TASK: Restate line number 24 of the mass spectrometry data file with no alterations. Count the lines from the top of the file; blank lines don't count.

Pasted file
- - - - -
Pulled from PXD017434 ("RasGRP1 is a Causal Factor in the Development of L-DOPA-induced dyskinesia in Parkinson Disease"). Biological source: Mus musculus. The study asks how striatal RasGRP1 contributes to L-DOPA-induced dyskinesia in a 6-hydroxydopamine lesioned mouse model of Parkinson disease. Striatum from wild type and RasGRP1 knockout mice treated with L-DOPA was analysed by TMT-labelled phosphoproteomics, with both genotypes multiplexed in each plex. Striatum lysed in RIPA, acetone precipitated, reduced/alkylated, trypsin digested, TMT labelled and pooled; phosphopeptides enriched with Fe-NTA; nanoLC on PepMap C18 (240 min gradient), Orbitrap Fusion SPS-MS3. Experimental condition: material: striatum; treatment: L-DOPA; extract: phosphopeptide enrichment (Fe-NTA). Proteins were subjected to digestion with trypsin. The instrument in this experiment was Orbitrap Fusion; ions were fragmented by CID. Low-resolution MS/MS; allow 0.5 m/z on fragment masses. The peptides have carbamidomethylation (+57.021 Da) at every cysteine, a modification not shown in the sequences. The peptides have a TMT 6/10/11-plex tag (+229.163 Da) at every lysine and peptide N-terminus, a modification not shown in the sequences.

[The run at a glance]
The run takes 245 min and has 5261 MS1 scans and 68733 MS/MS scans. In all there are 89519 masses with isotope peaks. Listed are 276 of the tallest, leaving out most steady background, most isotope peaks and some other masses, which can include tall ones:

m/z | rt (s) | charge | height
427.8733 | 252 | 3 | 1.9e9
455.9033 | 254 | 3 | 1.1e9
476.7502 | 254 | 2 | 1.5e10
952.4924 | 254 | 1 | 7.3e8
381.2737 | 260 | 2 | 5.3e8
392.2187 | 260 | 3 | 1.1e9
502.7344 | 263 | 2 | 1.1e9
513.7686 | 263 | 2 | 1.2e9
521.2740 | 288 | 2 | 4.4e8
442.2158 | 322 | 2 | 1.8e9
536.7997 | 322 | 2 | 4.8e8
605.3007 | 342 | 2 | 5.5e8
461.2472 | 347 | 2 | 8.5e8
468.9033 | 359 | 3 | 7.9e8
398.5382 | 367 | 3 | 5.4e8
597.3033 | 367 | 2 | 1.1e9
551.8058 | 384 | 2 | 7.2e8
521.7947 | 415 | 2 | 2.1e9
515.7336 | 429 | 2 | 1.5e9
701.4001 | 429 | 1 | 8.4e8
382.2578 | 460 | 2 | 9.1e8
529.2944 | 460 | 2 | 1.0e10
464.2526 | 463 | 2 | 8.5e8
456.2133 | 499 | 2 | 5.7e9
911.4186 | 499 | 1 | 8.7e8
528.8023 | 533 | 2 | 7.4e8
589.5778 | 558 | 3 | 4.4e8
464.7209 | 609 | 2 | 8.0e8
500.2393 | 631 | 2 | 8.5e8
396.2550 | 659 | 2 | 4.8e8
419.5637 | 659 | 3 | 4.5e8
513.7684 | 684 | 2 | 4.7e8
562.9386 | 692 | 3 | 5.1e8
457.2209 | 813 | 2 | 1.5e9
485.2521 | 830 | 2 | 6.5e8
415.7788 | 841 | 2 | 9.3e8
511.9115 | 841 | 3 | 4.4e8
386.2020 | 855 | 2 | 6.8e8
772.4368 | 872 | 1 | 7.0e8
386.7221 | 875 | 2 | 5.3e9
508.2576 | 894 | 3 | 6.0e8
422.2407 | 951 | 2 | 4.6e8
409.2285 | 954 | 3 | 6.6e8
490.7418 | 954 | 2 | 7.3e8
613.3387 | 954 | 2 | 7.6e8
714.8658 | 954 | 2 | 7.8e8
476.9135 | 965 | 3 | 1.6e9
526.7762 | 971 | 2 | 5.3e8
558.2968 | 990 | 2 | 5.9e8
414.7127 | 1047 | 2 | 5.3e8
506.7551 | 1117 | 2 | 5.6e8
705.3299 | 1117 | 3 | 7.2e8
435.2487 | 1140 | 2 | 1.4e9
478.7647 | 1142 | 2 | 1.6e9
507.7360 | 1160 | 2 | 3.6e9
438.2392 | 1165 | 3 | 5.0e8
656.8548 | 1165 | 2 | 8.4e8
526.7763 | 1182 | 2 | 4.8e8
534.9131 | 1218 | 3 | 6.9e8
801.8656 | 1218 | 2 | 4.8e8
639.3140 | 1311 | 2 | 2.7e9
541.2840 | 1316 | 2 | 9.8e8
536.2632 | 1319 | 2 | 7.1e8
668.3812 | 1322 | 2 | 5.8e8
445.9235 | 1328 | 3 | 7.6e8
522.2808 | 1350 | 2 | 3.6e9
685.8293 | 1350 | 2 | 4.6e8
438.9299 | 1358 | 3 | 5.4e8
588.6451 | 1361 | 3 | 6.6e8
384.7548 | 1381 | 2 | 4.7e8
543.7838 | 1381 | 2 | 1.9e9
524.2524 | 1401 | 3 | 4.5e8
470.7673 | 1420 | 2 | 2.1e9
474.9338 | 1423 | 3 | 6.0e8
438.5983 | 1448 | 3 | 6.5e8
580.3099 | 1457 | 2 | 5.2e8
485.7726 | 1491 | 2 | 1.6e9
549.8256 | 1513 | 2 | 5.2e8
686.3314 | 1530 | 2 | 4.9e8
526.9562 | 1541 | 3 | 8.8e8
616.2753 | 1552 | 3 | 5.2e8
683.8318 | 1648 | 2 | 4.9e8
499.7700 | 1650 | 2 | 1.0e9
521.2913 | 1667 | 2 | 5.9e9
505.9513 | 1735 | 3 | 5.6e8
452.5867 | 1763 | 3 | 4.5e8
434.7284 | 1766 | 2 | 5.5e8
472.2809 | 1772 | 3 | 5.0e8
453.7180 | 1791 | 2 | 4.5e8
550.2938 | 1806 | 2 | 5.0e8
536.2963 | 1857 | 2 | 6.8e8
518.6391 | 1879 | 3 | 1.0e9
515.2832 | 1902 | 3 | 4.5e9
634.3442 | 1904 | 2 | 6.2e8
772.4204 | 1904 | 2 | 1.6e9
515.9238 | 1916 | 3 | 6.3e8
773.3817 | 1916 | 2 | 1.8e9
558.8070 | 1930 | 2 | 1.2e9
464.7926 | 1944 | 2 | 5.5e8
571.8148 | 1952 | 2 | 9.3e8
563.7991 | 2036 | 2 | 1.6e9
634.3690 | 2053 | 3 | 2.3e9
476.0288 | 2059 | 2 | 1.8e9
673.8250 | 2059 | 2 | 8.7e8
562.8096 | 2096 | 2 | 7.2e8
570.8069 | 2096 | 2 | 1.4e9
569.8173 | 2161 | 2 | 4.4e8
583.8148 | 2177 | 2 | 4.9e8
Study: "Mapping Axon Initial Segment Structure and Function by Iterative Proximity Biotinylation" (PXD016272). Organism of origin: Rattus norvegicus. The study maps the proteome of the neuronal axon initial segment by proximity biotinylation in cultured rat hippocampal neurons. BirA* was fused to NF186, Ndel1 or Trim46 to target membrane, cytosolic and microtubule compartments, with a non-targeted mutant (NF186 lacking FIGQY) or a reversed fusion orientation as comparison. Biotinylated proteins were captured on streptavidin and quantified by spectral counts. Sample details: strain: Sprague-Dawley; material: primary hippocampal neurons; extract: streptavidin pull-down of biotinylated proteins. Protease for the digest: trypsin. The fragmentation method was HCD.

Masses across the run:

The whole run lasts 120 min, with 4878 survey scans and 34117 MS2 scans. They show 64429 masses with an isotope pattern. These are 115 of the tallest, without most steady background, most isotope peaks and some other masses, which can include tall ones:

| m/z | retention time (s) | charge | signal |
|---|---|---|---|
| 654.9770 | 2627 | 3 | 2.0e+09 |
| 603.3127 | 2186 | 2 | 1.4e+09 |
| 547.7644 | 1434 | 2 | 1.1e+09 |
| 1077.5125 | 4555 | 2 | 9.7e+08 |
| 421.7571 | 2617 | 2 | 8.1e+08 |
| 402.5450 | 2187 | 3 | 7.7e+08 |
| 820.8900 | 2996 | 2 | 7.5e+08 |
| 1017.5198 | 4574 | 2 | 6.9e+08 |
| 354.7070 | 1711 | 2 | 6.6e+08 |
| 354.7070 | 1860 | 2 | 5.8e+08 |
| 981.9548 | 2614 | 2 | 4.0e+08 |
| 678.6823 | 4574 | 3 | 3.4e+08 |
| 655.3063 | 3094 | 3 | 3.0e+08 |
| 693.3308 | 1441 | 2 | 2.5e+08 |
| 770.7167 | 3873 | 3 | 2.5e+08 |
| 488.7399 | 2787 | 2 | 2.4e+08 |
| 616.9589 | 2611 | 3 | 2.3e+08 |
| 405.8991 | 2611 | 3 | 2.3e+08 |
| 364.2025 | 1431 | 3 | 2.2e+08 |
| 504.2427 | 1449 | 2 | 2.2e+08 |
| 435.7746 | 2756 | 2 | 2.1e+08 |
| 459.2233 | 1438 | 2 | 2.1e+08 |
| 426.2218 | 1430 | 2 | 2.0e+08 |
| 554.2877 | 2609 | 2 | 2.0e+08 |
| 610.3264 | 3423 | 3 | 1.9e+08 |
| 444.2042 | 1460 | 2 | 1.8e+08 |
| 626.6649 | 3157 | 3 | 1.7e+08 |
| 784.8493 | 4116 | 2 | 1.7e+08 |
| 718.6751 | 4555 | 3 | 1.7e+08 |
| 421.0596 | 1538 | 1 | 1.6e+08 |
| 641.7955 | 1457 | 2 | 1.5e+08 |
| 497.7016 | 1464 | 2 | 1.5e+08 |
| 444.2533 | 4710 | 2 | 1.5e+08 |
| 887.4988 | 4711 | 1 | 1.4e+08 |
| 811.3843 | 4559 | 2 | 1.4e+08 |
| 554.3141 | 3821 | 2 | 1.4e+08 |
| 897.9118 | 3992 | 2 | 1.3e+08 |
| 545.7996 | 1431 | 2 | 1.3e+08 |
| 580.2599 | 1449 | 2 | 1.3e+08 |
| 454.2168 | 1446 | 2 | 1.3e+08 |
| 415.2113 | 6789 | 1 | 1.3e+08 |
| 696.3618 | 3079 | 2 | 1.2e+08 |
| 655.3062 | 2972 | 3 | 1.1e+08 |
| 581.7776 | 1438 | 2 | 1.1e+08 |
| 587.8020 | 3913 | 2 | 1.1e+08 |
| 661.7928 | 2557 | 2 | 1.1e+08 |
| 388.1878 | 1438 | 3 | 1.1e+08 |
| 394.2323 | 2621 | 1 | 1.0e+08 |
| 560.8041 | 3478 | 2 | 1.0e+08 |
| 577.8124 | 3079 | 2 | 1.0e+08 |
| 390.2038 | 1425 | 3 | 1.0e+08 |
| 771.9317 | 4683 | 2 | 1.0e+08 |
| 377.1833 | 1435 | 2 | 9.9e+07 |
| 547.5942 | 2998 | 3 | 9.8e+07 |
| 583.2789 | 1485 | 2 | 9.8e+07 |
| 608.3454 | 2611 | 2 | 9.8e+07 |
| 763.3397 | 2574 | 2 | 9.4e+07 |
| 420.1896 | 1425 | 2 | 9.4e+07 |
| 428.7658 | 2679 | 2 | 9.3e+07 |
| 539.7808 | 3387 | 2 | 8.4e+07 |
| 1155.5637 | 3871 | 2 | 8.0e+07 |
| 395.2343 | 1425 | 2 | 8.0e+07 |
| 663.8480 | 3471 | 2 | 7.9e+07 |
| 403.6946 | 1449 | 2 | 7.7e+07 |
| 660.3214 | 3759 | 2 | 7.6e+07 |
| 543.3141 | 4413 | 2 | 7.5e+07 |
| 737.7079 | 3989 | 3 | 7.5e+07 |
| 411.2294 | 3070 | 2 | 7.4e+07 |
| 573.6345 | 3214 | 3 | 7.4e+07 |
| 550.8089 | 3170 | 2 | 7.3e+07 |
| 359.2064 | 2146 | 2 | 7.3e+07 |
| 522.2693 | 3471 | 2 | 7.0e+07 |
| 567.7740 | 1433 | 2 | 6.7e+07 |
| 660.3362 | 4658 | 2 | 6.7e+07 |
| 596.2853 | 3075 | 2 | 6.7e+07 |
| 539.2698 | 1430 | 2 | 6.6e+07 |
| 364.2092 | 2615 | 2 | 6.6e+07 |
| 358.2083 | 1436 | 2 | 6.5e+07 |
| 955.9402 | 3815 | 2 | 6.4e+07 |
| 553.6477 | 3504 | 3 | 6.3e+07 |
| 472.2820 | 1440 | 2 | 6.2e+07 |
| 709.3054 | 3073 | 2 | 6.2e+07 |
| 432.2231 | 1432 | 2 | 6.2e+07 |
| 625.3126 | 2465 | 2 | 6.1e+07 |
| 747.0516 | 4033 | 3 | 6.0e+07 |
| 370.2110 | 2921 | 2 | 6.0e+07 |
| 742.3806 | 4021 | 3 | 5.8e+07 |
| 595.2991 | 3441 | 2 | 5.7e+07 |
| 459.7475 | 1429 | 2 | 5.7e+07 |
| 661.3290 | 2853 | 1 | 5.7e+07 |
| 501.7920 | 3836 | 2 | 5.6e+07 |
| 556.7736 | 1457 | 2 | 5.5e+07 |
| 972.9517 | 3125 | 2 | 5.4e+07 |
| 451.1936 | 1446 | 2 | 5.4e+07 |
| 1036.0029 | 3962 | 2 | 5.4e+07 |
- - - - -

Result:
701.4001 | 429 | 1 | 8.4e8